The image strategy takes actual snapshots of your UI as image files, then compares the images pixel by pixel. If the images are different, then the UI changes and your test will fail. 

Let’s check an example with the swift-snapshot-testing.


Swift-snapshot-testing is a delightful Swift snapshot testing, while most snapshot testing libraries are limited to UIImages of UIViews, snapshot testing can work with any format of any value on any Swift platform with a lot of features

Setting up an app for snapshot testing

Let’s assume that we have a single view iOS app using SwiftUI. you can use it for UIKit projects as well. Then we will need to add the swift-snapshot-testing package by the following steps (I’m using Xcode 13.2.1): 

From the File menu, navigate select Add Package Dependency and enter package repository URL:

Confirm the version and let Xcode resolve the package.

If your project uses CocoaPods, add the pod to any applicable test targets in your Podfile:

In the Unit Test Case Class file, we will import SwiftUI and SnapshotTesting into this test file, as well as declare the app as a @testable import. We will use XCTest for writing the test cases.

We can add an extension to SwiftUI’s view that wraps the SwiftUI View in a UIHostingController. It returns this as a UIViewController, which is a valid input for a snapshotter and can be converted to an image.

And now the test function will look like this: 

Run the test and it will fail as expected because there was no image to compare it with (base image). Checking the error message, I was able to see where the snapshot image was created.

The second time I ran the test, it passed, because the base image already existed. 

Our test has now already passed, but what if we change something in the UI? 

Let’s change the label to another text (Hello, Bitrise!)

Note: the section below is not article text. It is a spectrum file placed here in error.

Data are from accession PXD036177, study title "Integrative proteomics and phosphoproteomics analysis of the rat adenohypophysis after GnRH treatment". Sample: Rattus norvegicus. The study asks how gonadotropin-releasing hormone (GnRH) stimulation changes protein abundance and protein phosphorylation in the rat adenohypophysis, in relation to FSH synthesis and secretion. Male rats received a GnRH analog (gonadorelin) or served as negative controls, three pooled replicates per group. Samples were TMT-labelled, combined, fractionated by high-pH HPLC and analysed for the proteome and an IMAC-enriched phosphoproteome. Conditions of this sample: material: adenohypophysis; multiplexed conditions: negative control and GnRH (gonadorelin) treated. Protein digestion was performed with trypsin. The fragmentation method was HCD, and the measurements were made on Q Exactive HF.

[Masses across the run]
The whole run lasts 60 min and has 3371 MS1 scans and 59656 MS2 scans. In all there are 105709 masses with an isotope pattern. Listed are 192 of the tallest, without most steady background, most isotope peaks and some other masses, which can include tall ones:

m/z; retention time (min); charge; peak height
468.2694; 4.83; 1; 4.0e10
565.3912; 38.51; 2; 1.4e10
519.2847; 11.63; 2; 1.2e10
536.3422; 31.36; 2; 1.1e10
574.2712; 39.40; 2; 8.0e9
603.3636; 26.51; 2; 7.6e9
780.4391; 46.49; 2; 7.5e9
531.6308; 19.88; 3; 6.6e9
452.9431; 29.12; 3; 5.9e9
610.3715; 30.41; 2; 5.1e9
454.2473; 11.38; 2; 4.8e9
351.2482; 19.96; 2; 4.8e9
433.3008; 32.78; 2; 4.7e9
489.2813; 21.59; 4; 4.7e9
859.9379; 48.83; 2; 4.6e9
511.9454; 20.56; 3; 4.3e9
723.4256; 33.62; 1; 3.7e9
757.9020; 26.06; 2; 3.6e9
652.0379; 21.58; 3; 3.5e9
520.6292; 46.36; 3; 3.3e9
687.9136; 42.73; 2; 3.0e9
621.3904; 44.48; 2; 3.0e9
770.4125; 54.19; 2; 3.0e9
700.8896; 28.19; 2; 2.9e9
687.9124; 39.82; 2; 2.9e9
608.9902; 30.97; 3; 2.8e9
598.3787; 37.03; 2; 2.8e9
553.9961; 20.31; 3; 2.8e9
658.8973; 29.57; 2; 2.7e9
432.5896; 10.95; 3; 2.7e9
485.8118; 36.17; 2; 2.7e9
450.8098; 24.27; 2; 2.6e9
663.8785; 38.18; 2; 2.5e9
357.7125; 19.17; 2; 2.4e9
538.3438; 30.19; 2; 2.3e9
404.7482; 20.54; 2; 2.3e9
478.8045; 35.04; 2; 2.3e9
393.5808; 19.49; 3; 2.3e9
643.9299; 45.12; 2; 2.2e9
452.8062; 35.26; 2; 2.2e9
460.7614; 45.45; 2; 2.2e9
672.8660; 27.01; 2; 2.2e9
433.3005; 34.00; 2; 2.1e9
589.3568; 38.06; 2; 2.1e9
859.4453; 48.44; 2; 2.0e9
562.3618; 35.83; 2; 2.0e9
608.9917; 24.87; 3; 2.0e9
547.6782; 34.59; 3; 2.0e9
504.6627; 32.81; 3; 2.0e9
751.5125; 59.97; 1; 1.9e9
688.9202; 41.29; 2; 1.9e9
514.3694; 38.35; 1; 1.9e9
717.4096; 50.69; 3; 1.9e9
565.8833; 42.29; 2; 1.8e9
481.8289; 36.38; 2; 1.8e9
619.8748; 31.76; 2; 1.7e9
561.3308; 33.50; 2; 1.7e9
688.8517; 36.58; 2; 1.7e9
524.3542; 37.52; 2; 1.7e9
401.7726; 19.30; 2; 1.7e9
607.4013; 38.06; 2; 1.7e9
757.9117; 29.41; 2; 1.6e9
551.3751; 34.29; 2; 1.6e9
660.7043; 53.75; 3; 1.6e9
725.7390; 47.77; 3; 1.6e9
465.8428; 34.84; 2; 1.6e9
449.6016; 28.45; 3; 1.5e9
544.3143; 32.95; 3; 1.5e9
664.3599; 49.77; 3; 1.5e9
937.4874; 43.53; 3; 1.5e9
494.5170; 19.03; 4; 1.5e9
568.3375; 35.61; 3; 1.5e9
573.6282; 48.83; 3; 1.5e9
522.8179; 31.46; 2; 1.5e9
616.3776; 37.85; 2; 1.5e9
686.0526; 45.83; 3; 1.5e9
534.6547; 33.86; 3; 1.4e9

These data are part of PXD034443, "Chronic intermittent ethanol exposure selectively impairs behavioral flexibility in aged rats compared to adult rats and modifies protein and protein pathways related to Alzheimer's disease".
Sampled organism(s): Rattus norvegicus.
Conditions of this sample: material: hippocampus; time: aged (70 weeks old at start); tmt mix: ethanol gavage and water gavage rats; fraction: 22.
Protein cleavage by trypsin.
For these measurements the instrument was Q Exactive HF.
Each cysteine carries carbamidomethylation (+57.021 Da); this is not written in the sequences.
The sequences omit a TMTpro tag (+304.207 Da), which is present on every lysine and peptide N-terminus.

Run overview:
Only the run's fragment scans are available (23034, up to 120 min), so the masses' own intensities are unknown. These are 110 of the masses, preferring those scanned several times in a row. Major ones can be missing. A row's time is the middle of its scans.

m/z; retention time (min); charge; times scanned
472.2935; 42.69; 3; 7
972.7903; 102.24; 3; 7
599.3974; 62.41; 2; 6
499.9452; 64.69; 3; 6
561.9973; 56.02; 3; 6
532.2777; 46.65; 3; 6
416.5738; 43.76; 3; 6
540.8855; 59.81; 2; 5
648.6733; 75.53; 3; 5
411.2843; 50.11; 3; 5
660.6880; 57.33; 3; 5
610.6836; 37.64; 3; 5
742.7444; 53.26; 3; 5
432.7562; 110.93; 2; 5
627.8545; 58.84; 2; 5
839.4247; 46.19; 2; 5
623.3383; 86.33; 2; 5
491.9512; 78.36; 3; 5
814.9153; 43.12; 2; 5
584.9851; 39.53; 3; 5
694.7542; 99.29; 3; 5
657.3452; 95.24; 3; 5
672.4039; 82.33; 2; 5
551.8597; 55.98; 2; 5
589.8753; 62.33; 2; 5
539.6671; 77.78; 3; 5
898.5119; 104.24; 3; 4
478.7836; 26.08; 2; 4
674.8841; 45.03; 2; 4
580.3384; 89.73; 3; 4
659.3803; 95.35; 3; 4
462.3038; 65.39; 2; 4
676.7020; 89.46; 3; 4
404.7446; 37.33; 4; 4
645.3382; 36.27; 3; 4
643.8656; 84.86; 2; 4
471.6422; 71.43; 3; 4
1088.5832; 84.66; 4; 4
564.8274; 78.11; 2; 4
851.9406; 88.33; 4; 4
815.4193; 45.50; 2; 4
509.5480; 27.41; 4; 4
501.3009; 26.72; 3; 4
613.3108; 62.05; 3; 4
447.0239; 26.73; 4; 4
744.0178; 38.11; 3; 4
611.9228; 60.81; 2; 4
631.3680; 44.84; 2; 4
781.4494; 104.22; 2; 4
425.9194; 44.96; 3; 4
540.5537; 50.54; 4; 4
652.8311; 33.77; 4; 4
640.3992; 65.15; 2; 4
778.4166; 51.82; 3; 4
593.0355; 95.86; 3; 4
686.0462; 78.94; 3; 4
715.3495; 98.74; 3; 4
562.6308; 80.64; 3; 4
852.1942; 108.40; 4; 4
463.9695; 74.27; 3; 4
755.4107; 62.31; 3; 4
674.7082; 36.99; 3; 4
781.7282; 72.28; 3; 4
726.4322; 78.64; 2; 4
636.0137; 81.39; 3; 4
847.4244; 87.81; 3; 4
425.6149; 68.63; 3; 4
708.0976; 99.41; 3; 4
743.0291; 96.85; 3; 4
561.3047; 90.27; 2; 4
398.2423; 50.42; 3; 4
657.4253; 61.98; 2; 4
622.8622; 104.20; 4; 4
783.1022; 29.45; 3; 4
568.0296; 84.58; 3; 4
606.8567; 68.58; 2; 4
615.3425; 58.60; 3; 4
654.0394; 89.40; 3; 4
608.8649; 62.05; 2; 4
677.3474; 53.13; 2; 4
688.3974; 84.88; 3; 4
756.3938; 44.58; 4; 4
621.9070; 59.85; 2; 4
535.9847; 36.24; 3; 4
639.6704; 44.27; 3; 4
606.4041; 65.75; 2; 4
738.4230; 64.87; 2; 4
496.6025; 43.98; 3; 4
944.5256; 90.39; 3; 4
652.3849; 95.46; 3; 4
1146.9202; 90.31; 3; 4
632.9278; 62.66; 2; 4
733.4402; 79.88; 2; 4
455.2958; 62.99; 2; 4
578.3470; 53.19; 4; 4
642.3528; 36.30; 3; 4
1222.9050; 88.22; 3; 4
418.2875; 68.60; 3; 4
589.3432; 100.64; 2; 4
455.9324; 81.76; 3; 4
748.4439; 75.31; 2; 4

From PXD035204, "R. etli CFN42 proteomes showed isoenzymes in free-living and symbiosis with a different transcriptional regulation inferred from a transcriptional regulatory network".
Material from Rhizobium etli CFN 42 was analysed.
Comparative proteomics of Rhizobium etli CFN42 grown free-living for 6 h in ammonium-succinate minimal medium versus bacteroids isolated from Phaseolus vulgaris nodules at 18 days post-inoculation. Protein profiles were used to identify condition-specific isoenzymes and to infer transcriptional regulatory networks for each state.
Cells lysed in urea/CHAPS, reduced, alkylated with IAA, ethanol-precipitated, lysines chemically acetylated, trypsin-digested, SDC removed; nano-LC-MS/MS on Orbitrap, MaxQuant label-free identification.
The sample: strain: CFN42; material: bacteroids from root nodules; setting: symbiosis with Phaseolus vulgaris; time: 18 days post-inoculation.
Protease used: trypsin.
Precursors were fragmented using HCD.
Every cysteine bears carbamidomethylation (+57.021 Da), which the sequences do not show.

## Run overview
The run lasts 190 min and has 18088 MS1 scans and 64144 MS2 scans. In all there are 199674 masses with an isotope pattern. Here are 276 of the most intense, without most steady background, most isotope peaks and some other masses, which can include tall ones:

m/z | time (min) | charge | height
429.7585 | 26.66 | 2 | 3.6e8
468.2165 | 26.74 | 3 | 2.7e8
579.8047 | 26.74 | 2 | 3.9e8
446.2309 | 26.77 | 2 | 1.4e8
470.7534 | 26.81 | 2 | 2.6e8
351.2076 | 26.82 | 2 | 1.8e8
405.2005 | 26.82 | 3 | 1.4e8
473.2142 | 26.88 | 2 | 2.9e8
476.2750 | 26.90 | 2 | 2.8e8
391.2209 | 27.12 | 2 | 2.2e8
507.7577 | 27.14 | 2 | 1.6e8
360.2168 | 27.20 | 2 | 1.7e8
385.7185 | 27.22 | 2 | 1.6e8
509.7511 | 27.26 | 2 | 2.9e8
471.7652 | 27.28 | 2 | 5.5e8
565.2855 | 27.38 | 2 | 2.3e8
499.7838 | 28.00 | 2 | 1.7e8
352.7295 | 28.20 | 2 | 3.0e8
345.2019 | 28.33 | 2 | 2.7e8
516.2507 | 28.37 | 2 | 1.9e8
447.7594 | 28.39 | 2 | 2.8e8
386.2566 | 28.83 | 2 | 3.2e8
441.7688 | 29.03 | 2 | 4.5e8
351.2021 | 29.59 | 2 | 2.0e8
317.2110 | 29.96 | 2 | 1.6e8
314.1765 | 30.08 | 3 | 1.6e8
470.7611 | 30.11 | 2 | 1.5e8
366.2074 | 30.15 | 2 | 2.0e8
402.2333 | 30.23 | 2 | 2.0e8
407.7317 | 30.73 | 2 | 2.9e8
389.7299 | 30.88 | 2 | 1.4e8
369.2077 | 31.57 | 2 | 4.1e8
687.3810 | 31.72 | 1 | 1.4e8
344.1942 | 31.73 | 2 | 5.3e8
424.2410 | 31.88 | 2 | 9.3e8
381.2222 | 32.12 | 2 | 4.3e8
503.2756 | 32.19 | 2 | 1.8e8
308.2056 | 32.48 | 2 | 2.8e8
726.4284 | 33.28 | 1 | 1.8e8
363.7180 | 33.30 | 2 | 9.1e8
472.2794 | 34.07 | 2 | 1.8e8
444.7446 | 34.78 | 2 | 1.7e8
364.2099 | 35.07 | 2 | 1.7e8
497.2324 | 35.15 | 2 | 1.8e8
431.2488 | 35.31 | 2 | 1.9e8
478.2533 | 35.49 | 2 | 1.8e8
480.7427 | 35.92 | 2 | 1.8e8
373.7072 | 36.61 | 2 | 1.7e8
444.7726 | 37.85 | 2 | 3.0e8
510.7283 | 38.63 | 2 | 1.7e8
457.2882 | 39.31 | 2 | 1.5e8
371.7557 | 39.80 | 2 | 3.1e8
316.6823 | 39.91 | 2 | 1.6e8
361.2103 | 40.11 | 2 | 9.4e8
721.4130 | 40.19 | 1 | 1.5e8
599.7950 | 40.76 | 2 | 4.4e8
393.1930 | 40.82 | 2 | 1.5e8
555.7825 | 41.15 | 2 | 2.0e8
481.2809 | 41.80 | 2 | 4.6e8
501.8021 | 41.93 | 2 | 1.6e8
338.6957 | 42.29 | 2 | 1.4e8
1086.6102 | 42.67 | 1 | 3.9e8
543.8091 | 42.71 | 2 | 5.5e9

Run the test again and check the results 

The test failed again. We can find the path of the two images to do a comparison:

Once we get confirmation from the design team (or the team who is responsible for the UI changes), that the new image is what we want and not a result of the error, we need to set the test to record a new result, so that the new version becomes the official test version.

This will cause a failing test again as the new version was written to the Snapshots folder, but after removing the isRecording = true line and re-running the test, it will pass again.

Run iOS snapshot testing on CI

After writing the iOS snapshot tests locally, it’s time to push the project to a source control management tool, such as GitHub, to be able to build and test your app via a CI pipeline, such as Bitrise

At Bitrise we are building a mobile CI/CD platform as a service to help mobile engineers to deliver high-quality apps faster. Bitrise has +350 Steps including a many testing steps created by our community members and our official partners.

Because we are using XCTest with snapshot testing, we can use the Bitrise Xcode Test Step to run those tests on Bitrise. 

Xcode Test for iOS

Let’s assume that the following iOS workflow on Bitrise includes the Xcode Test for iOS Step for running all the Xcode tests that are included in your project.